Lionel Charles Mortimer was born in 1896 at his grandmothers’ home in Morgans Vale and grew up in Salisbury having been baptised in St. Thomas’s Church in Salisbury city centre where his parents had also got married. As was common in the early 1900s, Lionel’s family moved to various addresses around the city with his brothers and sisters, Ethel, Winifred Elsie (who was the mother of Percy, the Cow Walloper) Henry and Thomas. From around 1896 they lived at 105 Culver Street and in 1911 they lived at 19 Pennyfarthing Street.
Lionel was 17 yrs old when war was announced and he signed up for the Army on 19 September 1914 with his brother Thomas and his uncle George Bert. Lionel was trained at Tidworth (see official regimental picture taken at Tidworth Garrison and also the picture of a garrison football team with the words CON’S, B COY, U. HUT painted on the football). Lionel was sent with his Battalion to India, (see picture of Lionel with his Regiment in India with their Topee’s – a uniform hat designed for wear in hot countries, placed on the ground in front of them). Lionel was then sent as part of re-inforcements to join the 5th Wiltshire Battalion at Gallipoli and saw action in the Balkans ‘Theatre of War’ where he was wounded.
Here is an account taken from the Regimental Museum, of how the battalions Lionel served in were deployed during 1915:
1st & 2nd/4th Battalions
The 1st/4th and 2nd/4th spent 1915 in India on Garrison duties, but did supply a number of men as reinforcements to front line battalions in other theatres of operations.
In July 1915 the 5th (Service) Battalion set sail for the Dardanelles and by the 17th were all ashore at Cape Helles, on the Gallipoli Peninsula. Two days later they were in the trenches facing the Turkish Army. On the 6th August they took part in a night attack to capture a ridge of hills to assist the British landing at Suvla bay. The following day they took part in the attack at Sari Bair. This was a successful attack, but the response was fast and very violent. They were attacked by a Turkish Division led by Mustapha Kemal; the battalion was overrun and half the men were never seen again.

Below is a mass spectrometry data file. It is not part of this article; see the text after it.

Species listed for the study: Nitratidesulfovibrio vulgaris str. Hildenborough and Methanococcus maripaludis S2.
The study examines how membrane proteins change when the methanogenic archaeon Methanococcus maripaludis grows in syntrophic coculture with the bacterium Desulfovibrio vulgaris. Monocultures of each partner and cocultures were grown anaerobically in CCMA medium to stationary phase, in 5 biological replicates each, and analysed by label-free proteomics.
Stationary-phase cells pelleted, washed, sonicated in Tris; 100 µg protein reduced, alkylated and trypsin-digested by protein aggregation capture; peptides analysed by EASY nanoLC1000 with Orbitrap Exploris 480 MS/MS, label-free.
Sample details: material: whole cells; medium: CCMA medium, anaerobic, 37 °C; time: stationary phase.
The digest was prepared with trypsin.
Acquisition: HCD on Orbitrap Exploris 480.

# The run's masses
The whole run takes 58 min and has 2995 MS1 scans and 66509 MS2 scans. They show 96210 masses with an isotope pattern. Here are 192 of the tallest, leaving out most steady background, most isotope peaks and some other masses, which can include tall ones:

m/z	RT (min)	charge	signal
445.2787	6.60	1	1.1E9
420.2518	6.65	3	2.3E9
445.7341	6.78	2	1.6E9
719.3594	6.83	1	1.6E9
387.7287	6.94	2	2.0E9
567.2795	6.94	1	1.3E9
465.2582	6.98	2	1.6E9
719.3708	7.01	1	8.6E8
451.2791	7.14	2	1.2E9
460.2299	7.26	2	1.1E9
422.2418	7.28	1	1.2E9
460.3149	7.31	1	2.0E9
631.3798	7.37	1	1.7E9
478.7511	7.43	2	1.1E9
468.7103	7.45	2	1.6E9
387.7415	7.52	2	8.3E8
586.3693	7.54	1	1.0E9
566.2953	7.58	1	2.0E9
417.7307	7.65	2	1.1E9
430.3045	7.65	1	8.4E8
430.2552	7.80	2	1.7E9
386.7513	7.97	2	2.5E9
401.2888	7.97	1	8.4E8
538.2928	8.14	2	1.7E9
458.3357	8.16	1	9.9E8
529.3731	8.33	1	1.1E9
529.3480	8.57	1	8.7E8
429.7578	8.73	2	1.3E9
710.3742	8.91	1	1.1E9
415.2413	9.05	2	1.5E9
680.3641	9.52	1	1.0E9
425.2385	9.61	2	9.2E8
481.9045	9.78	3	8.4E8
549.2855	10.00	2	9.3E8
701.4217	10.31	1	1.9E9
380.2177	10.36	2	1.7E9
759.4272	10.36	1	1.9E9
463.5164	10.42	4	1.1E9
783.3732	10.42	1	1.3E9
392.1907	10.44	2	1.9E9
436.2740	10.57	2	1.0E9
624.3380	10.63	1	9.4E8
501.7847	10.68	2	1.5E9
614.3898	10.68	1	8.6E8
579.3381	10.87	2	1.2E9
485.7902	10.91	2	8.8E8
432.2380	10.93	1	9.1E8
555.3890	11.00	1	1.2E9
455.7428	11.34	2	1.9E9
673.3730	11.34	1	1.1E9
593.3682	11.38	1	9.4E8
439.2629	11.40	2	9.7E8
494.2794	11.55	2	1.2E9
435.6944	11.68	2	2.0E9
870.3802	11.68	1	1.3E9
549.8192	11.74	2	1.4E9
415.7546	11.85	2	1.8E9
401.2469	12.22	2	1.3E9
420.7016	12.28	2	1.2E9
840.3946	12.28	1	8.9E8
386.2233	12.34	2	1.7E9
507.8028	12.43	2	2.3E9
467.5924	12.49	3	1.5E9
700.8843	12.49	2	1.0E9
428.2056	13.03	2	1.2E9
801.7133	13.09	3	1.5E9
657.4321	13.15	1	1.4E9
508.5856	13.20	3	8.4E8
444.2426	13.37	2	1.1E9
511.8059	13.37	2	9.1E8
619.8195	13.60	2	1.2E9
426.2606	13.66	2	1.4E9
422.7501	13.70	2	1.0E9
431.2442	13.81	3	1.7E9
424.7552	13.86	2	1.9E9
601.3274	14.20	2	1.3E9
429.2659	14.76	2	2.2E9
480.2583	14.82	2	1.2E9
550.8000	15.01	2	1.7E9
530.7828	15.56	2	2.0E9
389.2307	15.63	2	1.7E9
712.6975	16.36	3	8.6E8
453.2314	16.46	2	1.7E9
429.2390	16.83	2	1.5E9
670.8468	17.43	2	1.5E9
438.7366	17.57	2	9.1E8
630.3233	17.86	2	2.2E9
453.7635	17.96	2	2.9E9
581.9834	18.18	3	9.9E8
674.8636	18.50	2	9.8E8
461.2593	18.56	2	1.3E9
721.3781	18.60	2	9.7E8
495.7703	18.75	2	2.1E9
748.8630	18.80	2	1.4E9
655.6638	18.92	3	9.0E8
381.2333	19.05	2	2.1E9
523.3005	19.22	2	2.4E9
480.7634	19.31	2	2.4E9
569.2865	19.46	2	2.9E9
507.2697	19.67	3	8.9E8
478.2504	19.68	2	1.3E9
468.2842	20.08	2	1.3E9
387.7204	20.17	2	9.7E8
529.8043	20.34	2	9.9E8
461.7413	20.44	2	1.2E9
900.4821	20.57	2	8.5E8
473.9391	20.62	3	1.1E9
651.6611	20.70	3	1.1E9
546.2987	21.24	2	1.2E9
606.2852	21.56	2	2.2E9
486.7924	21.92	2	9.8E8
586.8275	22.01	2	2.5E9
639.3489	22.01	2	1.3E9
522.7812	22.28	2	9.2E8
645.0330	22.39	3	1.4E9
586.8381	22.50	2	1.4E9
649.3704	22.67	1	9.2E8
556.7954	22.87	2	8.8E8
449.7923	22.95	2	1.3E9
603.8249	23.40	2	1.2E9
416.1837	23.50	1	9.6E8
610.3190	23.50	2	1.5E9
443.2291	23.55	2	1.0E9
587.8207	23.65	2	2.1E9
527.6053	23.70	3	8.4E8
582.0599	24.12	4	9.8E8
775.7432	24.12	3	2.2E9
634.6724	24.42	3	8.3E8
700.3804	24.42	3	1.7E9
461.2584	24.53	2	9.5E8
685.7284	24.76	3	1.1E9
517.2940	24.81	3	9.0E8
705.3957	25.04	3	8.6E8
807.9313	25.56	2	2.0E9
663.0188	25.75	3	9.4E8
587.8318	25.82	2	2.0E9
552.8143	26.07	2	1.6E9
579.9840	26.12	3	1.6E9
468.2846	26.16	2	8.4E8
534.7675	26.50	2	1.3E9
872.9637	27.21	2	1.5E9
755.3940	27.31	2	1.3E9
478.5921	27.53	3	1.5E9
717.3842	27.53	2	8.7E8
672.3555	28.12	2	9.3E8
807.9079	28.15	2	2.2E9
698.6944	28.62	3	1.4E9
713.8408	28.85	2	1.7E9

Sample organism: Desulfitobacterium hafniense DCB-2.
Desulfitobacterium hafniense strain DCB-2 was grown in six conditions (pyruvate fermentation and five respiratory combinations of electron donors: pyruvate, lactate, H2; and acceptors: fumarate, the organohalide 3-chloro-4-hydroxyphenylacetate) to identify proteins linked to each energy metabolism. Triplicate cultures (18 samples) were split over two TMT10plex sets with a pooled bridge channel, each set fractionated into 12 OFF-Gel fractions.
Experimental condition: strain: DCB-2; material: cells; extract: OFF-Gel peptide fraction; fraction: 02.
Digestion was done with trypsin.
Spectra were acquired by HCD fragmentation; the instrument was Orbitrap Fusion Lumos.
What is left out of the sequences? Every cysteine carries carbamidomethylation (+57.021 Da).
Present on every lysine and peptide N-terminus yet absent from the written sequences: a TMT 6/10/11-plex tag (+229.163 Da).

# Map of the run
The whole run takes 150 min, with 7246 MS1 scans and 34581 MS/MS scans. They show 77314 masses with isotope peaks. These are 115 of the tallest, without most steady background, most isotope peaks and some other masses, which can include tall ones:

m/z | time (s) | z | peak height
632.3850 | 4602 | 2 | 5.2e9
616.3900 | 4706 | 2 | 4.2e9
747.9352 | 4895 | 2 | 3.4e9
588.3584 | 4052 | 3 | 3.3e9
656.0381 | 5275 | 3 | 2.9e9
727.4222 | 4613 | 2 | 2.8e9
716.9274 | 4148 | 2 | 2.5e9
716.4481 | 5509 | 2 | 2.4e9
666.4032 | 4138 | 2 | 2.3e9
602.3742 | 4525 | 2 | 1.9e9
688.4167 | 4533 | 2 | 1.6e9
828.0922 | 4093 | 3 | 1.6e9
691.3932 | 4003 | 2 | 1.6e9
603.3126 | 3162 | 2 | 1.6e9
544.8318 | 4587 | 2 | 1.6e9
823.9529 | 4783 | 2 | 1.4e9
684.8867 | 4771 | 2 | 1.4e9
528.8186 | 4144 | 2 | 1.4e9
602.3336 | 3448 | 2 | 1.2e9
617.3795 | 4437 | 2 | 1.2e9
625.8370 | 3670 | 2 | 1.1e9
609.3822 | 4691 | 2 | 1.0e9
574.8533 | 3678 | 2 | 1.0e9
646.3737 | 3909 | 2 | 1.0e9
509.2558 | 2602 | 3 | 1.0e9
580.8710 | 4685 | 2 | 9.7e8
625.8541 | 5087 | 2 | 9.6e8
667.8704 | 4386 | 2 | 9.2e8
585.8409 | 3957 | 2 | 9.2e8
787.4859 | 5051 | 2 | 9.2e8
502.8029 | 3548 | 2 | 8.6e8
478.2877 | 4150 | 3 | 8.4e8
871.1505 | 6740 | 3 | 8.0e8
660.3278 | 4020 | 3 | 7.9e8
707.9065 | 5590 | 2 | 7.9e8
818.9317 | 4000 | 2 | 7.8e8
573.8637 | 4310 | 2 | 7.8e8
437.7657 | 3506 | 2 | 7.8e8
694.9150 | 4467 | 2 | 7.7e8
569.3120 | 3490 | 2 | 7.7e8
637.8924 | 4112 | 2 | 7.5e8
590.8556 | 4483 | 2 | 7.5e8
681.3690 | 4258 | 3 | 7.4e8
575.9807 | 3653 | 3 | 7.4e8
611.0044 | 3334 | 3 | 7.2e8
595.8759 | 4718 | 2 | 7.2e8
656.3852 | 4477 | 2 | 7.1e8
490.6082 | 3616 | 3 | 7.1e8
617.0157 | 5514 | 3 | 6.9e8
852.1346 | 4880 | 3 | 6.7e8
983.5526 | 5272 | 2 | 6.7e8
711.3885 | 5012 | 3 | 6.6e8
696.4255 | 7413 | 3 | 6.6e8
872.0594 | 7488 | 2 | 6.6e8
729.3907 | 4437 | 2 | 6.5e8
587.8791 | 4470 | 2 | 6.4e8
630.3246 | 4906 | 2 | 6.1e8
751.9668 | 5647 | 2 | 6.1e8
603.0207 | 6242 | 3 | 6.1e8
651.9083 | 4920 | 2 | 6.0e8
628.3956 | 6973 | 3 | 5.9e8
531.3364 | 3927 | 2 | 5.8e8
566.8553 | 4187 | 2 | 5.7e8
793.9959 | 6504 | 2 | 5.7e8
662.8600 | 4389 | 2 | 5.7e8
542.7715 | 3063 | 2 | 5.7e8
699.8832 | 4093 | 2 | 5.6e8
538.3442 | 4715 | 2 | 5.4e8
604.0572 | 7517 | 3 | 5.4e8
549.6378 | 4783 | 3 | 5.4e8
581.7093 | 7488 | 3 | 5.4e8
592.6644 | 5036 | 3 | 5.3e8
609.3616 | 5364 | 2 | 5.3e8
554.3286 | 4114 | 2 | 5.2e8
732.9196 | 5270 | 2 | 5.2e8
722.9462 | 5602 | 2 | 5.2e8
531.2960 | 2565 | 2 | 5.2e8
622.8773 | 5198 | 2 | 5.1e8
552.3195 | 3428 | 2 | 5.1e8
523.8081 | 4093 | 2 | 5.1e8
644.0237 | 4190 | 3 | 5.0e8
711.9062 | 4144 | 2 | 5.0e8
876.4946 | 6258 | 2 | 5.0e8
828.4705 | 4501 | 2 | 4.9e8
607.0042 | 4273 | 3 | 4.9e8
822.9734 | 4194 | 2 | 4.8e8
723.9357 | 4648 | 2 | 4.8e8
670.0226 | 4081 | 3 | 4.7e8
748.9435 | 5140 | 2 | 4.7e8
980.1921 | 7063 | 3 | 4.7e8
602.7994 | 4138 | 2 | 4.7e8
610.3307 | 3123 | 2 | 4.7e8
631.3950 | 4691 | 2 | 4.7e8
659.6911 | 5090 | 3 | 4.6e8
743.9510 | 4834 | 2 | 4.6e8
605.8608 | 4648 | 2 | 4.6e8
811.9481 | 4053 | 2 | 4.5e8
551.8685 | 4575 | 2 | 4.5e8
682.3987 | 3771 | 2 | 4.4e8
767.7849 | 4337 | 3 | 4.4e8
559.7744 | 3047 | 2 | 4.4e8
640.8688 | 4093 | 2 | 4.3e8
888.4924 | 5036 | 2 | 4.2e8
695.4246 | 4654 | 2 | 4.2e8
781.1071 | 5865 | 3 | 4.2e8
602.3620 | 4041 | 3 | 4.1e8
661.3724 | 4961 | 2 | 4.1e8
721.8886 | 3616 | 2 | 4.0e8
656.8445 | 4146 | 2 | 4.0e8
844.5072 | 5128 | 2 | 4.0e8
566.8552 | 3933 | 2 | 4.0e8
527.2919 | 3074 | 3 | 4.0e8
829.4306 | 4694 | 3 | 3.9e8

Lionel was sent to India with the 2nd Battalion in 1915.
At the End of the Great War
Lionel was discharged from the Wiltshire Regiment, C. Corps, as a Private on the 10 October 1919, his medal card read xvi sick 23 (a) (1) he was awarded the Victory Medal, 1914-15 British Star Medal and the British War Medal. Lionel suffered from curvature of the spine as a result of a shrapnel wound and his back was ‘hunched’ for the rest of his life. When he returned from the war he worked as a plasterer with his father and then later as a Policeman at the Ministry of Defence Establishment at Porton Down (he never drove, he cycled everywhere). He married Helena Bullen, at Kingston Registry office in 1923 having somehow met her in Wimbledon where she lived with her family, see the photo of her in her war-time Uniform. Helena was ‘in service’ to the Kitchener family and during the war, family ‘lore’ states that she drove for Lord Kitchener. Lionel and Helena moved to Salisbury and lived in Roman Road, Bemerton in 1924 and then 38 Kelsey Road before Nelly’s (Helena’s) brother Bob who worked for the Shell Oil Company lent them the money to buy the show home on a row of new houses being built in London Road. Lionel worked with his father as labourers on the new houses. Lionel and Helena settled in London Road for the rest of their lives. In the Sixties, Lionel took a job as Storeman for the Russell & Bromley Shoe Store when it took over from Moores Shoe Shop when the New Canal was built in 1965 and where he was affectionately known as ‘Ernie’. He never spoke of his experiences in the war, perhaps because during the Balkans Conflict (his first real experience of war) so many of his comrades were killed.
For more information on the Wiltshire Regiment you can visit the Wardrobe in the Cathedral Close, or browse their website here